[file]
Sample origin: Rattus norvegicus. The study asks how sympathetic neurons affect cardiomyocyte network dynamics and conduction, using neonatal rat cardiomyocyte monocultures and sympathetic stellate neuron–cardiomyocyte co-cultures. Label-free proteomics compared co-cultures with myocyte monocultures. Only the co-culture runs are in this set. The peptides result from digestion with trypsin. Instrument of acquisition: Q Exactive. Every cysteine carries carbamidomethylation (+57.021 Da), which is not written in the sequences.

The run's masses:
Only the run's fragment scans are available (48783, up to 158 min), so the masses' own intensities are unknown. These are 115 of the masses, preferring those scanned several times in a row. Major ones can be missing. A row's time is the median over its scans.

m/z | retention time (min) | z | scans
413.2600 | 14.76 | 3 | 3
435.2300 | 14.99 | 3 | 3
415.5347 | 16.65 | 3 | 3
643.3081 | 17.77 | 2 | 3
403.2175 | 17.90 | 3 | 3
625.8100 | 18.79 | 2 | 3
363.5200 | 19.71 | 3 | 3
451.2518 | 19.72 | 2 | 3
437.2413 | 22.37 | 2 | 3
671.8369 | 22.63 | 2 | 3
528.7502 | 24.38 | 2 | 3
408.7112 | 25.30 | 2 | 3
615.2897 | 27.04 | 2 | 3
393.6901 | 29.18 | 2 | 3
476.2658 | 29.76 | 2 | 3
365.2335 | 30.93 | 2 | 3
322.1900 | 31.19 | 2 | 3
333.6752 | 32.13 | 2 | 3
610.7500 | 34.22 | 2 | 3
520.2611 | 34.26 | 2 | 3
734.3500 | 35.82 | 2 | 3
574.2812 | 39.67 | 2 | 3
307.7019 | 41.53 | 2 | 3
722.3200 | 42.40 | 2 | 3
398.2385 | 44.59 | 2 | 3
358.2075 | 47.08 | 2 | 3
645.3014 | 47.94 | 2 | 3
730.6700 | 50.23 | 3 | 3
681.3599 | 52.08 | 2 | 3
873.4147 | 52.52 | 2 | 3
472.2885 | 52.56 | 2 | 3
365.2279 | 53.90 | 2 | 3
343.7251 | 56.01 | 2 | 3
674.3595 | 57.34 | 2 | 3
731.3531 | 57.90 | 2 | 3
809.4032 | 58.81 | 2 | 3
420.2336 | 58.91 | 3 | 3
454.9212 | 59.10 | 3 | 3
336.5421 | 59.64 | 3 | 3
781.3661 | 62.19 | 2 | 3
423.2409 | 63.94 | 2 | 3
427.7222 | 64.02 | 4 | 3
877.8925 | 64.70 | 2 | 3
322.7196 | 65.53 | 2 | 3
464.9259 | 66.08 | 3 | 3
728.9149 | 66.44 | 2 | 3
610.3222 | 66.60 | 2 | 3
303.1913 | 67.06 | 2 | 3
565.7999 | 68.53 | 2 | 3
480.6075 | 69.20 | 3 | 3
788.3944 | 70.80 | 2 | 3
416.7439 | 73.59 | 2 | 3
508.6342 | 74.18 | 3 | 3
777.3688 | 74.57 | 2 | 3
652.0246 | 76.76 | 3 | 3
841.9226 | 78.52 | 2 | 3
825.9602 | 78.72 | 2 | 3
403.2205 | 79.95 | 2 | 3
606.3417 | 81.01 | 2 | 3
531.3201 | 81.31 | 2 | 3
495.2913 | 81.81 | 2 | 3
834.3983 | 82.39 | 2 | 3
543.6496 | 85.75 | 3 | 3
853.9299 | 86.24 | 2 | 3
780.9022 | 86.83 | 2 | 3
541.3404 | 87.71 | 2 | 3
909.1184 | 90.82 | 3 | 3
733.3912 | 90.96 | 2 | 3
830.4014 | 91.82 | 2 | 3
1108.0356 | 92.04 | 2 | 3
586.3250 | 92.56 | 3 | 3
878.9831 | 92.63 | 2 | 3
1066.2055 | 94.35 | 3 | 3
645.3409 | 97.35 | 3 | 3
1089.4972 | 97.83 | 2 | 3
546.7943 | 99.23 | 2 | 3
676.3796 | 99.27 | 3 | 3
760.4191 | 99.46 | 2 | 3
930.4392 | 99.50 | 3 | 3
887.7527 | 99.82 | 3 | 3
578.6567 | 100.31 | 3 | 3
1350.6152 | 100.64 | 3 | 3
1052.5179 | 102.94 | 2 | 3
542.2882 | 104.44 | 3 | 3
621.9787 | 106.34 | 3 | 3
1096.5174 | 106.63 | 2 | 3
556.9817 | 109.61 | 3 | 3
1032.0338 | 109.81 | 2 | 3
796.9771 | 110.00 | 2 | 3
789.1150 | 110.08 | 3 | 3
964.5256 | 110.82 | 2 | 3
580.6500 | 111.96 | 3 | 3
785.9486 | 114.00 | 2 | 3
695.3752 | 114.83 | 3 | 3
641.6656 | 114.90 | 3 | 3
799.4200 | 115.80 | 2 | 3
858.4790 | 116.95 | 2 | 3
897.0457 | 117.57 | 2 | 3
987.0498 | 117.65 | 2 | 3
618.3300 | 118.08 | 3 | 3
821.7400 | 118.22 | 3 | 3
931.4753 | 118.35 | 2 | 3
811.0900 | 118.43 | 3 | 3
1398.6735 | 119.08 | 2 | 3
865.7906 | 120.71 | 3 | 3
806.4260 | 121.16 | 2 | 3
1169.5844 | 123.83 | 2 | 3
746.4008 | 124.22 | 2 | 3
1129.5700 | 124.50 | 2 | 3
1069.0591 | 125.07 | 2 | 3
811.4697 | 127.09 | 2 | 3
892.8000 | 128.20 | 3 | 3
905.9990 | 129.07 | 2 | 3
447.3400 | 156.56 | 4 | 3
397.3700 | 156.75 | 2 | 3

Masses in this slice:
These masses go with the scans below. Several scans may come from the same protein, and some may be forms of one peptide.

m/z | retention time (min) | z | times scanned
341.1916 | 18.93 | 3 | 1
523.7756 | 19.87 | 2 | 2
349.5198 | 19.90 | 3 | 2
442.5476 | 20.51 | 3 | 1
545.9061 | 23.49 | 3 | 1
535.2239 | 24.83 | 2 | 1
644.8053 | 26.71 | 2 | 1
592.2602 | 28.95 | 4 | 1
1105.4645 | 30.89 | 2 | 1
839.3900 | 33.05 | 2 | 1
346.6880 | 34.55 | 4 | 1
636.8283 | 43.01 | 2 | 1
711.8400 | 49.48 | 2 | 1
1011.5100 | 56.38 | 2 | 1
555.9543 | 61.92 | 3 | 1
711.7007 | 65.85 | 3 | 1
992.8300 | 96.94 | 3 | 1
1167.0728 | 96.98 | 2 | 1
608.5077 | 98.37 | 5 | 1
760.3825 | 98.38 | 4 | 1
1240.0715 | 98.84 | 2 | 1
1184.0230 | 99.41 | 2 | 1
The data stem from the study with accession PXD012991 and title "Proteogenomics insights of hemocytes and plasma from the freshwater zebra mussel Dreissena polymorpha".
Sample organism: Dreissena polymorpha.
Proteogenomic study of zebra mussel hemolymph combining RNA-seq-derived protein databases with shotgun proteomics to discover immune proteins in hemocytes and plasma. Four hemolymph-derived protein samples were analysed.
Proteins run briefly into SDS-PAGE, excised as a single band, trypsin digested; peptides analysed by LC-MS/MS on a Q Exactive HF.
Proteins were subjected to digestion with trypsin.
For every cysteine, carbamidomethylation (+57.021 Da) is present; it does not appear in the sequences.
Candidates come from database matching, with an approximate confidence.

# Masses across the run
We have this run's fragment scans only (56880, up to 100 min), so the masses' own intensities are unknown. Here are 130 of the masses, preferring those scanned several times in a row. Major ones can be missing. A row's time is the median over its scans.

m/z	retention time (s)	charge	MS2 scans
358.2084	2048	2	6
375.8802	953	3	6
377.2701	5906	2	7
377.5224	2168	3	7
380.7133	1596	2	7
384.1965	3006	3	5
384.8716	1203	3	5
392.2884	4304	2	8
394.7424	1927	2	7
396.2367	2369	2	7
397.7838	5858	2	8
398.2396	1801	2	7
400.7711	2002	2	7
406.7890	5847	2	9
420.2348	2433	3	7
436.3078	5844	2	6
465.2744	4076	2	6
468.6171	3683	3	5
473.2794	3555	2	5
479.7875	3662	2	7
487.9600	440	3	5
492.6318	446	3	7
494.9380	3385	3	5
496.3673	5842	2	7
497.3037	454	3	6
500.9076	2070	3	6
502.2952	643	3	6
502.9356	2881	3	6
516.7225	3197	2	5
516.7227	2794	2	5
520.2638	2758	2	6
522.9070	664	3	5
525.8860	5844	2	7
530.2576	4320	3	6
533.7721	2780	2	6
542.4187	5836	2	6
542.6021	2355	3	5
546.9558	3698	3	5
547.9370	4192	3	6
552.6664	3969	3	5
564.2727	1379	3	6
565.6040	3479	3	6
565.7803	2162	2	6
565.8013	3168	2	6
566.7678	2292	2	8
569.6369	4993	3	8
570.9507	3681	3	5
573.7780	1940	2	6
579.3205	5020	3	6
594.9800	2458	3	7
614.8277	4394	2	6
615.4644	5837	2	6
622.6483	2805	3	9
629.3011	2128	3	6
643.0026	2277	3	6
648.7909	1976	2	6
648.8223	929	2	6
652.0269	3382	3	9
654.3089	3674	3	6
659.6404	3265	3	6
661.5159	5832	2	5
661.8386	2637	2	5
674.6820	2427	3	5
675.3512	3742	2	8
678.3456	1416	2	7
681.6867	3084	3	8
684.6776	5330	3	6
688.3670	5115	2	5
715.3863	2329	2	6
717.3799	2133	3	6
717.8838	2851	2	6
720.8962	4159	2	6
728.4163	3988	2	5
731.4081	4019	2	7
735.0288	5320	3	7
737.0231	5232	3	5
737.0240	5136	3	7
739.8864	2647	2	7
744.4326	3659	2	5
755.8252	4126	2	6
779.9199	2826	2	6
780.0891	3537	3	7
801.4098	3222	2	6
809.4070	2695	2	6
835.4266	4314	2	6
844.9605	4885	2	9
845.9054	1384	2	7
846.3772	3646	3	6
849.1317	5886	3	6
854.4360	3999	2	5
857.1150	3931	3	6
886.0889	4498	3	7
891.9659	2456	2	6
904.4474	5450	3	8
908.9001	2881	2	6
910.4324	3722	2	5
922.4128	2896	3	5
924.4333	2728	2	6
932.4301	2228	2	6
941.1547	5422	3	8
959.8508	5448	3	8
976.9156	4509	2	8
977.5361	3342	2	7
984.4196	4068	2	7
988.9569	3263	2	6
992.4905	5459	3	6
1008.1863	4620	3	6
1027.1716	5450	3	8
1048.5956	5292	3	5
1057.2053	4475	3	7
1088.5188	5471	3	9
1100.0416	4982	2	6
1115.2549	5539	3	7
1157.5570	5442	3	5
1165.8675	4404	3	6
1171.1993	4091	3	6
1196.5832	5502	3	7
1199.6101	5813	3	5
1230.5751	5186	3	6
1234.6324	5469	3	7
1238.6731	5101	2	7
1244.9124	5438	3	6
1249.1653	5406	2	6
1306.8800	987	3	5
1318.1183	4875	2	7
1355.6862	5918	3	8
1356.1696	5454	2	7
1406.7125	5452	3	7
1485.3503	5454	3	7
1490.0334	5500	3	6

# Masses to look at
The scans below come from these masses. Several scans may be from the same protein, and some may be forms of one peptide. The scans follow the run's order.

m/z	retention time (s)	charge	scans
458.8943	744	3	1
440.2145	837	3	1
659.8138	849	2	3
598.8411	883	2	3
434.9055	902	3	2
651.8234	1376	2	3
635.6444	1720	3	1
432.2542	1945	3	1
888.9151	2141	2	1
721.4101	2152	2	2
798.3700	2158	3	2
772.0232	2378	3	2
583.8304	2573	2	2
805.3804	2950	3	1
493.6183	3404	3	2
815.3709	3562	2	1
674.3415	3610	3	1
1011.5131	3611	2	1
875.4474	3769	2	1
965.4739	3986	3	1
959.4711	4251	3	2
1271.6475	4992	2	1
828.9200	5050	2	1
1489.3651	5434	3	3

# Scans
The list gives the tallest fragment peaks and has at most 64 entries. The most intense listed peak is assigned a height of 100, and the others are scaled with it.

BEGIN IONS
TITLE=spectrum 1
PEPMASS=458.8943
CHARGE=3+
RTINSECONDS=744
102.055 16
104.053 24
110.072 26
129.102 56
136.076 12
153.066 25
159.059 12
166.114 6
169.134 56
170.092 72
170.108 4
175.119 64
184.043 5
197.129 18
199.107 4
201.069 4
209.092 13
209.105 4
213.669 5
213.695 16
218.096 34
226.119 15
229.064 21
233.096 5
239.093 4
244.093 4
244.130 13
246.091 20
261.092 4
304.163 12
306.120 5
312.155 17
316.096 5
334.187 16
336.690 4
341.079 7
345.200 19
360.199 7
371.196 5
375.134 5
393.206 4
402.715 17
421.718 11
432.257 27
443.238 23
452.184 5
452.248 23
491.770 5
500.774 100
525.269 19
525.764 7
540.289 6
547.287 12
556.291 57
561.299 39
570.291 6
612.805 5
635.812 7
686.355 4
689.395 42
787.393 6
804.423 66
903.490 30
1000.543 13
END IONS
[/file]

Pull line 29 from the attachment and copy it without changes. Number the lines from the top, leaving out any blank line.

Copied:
398.2385 | 44.59 | 2 | 3